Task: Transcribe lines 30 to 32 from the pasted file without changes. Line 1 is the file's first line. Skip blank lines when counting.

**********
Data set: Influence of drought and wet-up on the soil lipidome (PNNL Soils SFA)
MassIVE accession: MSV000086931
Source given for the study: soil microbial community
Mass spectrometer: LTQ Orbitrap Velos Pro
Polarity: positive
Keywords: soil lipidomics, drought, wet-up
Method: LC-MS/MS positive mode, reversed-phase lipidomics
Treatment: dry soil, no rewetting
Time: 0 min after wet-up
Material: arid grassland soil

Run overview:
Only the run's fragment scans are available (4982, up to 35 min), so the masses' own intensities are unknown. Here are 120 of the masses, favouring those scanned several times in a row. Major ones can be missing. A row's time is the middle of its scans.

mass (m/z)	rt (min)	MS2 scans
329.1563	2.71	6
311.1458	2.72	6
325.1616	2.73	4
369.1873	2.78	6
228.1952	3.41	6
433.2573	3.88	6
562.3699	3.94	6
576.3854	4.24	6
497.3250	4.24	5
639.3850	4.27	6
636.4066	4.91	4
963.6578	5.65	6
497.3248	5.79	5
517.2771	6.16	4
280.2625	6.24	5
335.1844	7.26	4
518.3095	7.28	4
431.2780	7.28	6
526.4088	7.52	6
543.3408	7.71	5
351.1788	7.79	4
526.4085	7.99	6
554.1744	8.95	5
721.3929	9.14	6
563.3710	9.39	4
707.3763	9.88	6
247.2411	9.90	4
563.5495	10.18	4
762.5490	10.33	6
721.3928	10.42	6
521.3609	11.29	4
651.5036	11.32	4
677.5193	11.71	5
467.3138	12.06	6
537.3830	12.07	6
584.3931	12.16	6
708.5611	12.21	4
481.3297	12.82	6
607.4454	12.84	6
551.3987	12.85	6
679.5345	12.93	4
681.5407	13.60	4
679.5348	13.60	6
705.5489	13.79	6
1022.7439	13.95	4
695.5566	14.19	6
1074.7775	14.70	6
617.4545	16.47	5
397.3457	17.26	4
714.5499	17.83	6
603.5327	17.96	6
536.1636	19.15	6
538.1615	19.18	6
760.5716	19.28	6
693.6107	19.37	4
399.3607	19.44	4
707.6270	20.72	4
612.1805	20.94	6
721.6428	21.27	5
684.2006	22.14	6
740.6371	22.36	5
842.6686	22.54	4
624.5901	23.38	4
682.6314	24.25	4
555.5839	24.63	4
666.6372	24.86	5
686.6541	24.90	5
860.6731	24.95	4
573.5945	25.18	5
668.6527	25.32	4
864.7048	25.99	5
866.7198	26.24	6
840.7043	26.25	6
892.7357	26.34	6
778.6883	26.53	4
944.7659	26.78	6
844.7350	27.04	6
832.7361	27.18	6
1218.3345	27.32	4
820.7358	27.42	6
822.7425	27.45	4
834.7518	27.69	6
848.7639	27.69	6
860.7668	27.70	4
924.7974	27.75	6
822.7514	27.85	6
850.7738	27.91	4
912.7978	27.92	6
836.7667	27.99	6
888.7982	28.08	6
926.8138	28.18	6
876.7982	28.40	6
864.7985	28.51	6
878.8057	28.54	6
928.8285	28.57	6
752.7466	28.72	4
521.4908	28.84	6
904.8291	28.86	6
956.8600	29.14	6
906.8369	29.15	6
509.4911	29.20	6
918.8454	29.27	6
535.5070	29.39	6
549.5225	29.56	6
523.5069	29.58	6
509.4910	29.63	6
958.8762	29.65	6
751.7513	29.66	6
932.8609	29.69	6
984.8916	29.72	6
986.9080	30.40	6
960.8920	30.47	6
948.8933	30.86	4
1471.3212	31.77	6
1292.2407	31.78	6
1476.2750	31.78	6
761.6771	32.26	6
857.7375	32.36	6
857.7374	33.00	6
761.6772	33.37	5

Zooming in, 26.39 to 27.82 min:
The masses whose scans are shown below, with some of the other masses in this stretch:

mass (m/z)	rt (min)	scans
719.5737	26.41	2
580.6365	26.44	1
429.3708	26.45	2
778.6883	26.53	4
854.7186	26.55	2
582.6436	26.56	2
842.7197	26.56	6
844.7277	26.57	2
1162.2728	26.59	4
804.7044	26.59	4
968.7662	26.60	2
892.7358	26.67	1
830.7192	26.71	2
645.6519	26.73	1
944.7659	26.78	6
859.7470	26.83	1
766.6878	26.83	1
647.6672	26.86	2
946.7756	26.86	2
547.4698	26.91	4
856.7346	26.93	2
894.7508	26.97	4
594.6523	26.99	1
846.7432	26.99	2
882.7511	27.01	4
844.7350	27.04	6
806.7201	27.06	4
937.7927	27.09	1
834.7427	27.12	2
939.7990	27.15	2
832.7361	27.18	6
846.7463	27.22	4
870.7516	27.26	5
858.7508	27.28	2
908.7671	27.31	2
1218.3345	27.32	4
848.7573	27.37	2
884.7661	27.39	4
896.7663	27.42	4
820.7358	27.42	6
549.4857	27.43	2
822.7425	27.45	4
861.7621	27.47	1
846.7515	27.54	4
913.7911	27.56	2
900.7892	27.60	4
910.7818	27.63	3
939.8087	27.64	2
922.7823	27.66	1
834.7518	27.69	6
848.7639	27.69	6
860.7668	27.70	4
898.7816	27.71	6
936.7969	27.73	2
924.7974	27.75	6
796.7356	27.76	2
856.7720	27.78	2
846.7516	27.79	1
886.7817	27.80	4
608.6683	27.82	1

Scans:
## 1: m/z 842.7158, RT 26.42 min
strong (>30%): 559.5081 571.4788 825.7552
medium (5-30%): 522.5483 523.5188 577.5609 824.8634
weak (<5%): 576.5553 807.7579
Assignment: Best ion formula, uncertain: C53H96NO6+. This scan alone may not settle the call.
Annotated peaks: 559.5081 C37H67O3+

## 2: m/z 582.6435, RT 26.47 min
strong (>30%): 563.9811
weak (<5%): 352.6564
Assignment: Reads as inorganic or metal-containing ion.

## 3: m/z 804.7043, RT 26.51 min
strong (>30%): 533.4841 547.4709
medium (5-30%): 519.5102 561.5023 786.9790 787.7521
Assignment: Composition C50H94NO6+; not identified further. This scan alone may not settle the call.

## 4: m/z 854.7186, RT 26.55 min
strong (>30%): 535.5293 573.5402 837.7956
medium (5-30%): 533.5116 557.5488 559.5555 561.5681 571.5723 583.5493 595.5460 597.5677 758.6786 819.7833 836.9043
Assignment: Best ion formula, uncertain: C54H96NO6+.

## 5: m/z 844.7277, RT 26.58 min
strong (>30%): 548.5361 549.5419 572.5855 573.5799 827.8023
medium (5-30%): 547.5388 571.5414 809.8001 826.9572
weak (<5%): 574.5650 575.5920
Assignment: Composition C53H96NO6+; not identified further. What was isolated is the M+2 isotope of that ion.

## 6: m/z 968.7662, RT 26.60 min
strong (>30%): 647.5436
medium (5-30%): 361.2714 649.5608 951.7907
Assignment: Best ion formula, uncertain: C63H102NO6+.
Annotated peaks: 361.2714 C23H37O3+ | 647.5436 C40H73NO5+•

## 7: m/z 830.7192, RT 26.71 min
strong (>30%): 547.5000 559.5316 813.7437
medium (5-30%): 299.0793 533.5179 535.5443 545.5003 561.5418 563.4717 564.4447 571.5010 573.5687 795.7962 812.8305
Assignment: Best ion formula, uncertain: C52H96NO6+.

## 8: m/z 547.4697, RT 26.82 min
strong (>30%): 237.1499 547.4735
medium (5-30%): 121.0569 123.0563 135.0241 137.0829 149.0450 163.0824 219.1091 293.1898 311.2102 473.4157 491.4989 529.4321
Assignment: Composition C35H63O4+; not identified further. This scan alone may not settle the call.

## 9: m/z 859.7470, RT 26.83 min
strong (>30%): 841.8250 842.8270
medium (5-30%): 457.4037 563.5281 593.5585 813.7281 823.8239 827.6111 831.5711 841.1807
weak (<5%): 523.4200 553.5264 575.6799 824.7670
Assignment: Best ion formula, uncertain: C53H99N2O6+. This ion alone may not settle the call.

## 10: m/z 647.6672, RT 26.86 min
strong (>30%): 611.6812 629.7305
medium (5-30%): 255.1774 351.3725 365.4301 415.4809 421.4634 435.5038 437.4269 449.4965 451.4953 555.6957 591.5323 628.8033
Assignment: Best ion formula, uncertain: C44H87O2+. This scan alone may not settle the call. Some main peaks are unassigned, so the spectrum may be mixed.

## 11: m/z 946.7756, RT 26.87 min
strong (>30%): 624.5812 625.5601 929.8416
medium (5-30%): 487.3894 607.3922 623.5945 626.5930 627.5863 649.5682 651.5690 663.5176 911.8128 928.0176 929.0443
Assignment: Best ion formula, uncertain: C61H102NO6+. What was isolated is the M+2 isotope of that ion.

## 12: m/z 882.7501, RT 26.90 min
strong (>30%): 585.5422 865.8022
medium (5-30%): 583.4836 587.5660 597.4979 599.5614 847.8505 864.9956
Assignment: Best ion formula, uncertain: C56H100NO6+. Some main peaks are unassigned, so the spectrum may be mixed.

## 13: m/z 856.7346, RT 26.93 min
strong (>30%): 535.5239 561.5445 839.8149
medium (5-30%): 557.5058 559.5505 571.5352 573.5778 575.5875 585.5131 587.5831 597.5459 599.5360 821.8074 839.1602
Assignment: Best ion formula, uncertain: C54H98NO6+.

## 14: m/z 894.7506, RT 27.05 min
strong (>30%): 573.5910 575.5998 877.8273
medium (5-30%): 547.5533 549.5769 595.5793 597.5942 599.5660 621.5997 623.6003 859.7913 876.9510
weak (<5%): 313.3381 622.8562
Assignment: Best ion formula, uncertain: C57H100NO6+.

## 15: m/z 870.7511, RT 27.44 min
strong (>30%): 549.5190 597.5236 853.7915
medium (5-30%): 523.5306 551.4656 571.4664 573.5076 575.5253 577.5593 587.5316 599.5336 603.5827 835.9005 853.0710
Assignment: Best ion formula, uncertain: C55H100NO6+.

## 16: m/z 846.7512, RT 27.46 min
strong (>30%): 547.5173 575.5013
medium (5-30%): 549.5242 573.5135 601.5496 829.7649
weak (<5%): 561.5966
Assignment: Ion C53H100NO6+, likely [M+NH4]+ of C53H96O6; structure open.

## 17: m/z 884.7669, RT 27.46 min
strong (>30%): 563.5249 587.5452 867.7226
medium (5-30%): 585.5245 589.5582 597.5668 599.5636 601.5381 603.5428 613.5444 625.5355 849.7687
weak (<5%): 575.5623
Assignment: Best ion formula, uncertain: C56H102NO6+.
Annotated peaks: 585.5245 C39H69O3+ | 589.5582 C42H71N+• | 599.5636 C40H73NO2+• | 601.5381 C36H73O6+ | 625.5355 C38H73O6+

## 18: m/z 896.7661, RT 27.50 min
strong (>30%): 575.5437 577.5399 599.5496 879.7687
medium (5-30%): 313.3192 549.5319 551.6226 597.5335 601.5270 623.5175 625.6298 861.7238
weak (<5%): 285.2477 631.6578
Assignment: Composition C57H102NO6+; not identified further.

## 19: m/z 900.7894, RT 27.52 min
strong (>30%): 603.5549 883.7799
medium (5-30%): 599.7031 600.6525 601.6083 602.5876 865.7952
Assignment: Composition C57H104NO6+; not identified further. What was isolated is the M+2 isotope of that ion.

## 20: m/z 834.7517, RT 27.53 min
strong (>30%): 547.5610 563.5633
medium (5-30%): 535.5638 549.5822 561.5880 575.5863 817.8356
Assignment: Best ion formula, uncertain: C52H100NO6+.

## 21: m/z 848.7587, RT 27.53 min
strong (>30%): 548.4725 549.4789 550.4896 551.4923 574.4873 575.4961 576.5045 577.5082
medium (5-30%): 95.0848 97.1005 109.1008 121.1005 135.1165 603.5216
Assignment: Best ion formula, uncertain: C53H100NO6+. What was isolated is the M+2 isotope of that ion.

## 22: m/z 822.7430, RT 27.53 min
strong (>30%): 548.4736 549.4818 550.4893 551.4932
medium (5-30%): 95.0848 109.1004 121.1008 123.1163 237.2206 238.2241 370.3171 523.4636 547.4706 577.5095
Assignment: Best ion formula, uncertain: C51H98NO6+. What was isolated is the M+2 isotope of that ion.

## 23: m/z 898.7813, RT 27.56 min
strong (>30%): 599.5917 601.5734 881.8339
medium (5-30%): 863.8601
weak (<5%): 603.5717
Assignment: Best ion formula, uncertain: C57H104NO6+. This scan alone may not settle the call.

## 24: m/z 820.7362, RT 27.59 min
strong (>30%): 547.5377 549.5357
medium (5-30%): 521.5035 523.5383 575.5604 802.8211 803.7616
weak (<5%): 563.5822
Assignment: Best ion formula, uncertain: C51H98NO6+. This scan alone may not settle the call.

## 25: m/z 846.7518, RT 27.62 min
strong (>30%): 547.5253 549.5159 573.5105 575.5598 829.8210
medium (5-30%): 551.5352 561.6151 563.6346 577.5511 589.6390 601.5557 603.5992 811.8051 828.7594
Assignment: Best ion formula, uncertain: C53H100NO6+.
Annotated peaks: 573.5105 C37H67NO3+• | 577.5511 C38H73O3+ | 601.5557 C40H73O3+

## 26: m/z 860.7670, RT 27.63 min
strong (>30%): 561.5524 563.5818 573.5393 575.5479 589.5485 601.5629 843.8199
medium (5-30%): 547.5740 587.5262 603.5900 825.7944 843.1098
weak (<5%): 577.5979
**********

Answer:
518.3095	7.28	4
431.2780	7.28	6
526.4088	7.52	6